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Veterans’ service worth emulating

Yesterday, I couldn’t help but shed a tear or two as a small, private ceremony was held at the Southern Nevada State Veterans Home to thank veterans for their service.

Unlike past years, this year’s tribute was smaller due to COVID-19. Protecting the health of veterans, who willingly gave so much to our nation, was of utmost importance. But small doesn’t mean it was any less meaningful or impactful.

Those assembled celebrated veterans’ service and thanked them for their efforts. A proclamation was issued and read by the mayor and representatives from the city’s police, fire and animal control departments paraded by in an assortment of vehicles and on horseback.

They took every precaution possible to make sure there was no chance of spreading the virus among the veterans’ home’s elderly residents. They even worked with an infection control specialist to make sure they could show their support without endangering anyone’s health.

The change in celebration itself didn’t alter anyone’s enthusiasm. You couldn’t help but be stirred by the patriotism on display.

It was the highlight of an emotional week, during which Americans’ feelings were fully on display as they cast their ballots, rooted for their preferred candidates and watched results of the Nov. 3 election trickle in.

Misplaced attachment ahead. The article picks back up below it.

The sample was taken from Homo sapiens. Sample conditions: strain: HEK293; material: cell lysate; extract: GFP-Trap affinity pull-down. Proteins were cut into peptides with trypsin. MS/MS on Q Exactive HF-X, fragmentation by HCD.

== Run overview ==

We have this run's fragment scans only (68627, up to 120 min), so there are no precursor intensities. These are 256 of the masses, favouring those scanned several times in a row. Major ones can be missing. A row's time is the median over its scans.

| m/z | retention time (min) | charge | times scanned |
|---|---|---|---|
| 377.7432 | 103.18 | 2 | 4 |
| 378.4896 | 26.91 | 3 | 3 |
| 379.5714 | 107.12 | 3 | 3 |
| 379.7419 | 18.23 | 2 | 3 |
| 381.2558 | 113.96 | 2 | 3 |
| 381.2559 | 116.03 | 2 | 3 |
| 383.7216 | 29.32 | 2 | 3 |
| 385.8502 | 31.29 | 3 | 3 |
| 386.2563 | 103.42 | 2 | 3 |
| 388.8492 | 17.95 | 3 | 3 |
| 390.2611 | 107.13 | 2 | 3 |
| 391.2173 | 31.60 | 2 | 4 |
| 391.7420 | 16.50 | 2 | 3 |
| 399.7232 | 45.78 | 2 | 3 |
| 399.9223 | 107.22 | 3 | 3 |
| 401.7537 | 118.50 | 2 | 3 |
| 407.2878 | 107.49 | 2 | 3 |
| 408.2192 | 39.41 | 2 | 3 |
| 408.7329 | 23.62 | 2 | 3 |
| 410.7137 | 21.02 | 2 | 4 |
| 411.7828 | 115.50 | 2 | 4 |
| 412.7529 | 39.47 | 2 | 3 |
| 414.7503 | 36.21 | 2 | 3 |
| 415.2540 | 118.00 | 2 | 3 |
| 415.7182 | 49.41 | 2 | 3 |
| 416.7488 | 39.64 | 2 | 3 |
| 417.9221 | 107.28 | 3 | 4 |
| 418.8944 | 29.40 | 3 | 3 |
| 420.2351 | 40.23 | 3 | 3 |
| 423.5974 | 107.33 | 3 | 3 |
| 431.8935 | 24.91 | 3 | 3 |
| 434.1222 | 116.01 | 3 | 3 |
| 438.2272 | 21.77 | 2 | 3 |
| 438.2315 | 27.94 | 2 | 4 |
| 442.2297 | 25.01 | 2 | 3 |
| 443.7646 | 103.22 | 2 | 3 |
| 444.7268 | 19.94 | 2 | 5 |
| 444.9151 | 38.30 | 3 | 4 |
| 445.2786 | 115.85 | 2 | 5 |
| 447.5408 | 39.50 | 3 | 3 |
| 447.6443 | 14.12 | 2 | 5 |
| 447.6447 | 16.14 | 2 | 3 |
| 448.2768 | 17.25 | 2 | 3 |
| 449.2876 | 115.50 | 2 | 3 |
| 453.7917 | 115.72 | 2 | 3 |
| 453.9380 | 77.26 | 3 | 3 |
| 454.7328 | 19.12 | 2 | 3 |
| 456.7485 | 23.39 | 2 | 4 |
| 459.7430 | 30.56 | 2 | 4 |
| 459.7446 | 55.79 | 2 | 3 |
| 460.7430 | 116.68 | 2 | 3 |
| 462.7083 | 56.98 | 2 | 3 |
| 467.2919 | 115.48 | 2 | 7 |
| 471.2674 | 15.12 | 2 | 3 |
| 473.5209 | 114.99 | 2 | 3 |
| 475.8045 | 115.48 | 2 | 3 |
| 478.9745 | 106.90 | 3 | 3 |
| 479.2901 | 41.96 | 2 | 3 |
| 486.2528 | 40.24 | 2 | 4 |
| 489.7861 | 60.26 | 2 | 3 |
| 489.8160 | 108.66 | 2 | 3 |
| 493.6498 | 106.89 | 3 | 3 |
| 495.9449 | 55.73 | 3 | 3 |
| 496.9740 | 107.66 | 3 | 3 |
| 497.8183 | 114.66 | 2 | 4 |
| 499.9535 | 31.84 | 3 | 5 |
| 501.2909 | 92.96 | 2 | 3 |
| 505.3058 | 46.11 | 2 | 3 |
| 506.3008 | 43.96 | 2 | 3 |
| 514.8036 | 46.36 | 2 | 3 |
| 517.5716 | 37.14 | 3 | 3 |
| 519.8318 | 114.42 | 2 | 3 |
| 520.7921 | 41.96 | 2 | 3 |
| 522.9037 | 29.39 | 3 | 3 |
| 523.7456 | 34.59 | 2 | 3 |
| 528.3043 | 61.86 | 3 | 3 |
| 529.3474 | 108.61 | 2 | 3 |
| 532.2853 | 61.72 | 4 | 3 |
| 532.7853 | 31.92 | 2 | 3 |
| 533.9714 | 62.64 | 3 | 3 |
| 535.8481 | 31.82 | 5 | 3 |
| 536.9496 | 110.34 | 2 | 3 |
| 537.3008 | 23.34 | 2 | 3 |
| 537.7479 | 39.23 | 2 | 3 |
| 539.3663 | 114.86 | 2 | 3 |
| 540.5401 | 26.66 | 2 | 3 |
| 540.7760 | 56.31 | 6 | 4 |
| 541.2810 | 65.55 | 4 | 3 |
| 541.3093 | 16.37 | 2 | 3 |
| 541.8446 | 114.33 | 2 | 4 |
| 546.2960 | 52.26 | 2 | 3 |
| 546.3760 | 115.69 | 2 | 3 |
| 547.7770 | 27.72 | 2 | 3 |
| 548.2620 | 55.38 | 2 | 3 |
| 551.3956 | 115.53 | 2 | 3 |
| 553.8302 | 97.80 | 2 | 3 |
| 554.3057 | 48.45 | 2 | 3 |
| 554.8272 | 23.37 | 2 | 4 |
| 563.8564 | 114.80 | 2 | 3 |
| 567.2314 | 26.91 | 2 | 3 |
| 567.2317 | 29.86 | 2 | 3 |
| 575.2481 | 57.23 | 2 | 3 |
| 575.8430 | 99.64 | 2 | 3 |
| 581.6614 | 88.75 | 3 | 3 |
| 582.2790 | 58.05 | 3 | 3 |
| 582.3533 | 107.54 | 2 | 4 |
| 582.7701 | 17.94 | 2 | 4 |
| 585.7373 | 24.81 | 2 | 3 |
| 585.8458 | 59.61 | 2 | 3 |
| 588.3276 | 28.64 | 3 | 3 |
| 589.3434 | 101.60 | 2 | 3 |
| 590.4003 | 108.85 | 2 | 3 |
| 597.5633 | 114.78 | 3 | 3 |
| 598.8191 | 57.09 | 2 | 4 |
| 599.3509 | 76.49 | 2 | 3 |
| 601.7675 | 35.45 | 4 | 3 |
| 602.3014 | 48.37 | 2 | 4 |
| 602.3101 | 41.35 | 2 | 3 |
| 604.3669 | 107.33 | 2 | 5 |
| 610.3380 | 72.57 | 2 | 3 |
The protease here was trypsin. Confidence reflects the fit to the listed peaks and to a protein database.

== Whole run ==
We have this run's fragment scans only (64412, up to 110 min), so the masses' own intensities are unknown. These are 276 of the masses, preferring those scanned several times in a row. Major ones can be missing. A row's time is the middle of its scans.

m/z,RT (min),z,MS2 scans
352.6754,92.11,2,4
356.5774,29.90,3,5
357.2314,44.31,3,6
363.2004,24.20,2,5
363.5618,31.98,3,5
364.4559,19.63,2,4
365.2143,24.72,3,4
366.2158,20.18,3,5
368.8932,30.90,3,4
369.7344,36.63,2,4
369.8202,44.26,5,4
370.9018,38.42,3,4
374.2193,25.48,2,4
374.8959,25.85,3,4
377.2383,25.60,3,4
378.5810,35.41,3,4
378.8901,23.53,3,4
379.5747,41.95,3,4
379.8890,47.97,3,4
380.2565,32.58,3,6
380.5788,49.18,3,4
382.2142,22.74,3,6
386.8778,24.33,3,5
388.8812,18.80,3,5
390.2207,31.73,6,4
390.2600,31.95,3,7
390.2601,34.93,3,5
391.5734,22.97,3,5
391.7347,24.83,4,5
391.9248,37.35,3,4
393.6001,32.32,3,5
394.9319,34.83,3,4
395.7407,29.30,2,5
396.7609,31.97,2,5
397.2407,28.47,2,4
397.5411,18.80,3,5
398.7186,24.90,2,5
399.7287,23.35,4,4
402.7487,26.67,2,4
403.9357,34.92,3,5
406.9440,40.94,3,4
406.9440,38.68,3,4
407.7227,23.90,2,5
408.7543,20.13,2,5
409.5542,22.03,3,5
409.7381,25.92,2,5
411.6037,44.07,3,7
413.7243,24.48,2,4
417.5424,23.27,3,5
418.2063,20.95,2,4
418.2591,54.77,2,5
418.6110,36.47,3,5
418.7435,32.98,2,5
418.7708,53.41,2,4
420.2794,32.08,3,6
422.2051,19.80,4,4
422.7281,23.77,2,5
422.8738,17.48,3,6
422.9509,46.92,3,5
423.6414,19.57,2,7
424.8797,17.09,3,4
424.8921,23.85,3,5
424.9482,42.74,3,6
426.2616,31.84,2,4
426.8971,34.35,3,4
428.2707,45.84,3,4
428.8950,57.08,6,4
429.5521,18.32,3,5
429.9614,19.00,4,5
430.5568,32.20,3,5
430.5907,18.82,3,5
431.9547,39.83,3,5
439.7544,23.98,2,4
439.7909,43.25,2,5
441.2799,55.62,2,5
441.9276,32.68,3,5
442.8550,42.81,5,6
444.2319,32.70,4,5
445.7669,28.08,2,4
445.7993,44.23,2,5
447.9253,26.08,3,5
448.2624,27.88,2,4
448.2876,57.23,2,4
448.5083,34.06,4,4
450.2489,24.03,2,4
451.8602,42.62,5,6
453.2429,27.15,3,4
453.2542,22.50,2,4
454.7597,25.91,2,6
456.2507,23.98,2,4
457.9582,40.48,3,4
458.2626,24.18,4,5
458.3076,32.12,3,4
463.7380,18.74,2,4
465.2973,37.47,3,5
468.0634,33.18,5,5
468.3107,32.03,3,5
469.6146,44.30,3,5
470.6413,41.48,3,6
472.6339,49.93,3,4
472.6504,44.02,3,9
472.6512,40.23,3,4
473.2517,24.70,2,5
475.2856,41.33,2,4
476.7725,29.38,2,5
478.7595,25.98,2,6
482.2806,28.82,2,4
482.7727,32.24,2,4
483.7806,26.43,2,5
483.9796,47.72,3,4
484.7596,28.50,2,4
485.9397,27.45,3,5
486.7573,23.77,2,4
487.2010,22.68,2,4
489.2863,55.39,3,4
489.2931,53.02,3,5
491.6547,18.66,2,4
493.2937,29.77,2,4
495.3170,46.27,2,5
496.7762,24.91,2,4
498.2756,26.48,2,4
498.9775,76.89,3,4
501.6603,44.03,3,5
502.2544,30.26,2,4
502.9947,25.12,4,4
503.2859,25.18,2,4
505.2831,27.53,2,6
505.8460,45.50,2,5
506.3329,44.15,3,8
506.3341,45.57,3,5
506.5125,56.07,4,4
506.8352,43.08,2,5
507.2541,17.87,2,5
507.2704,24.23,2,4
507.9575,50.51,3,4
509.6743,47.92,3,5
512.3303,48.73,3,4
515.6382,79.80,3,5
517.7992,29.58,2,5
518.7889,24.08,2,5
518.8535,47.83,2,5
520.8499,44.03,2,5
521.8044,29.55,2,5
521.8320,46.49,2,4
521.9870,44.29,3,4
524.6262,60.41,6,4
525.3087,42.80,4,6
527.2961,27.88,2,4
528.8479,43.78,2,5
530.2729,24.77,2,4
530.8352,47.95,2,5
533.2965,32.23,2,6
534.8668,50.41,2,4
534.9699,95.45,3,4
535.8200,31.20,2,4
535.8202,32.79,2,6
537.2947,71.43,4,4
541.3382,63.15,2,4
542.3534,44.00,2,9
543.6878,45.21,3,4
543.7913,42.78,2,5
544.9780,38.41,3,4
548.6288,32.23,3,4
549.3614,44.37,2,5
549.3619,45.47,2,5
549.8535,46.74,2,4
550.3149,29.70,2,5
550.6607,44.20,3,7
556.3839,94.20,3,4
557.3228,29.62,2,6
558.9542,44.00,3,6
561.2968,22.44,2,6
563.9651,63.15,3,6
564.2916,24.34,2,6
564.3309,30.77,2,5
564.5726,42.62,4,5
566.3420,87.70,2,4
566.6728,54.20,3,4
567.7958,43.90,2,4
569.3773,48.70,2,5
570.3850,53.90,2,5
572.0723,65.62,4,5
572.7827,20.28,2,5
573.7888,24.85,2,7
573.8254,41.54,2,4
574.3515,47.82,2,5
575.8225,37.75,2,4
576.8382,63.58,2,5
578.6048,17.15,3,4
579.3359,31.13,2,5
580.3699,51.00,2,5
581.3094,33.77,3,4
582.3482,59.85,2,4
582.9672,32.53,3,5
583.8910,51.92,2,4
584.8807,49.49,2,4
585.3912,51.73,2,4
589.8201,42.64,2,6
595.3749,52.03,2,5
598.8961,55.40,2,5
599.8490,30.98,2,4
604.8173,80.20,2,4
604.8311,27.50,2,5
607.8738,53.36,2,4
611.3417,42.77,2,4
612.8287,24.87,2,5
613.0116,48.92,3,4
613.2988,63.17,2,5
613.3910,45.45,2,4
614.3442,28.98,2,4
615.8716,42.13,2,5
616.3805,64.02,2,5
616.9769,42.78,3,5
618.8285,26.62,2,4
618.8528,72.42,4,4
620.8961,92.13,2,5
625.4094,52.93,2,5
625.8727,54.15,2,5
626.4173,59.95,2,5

For some, the results of the presidential election caused rejoicing and dancing in the streets. For others, there was anger, sadness and/or extreme disappointment.

Regardless of whether or not your candidate won, you had the opportunity to cast your vote.

This, and many other freedoms we enjoy as Americans, is because men and women of the Armed Forces fought for our rights to do so, defending our nation against threats to our republic. They fought for our nation as a whole. They didn’t distinguish between red states, blue states or any colored state. They didn’t stop to consider whether or not their brothers and sisters in arms were Democrats, Independents, Libertarians or Republicans.

As such, they deserve our thanks and our appreciation.

The next few months as we transition from one president to another will be fraught with more emotions and possibly even battles weaving their way through our legal system.

I’ve seen way too much hate and mean-spiritedness in our nation, and especially on social media where those with different political viewpoints have banned or unfriended people because of their beliefs.

Hopefully, like those who gathered at Wednesday’s Veterans Day ceremony, we can put aside differences and work toward a common goal, creating a unified nation that puts America and Americans first.

Hali Bernstein Saylor is editor of the Boulder City Review. She can be reached at hsaylor@bouldercityreview.com or at 702-586-9523. Follow @HalisComment on Twitter.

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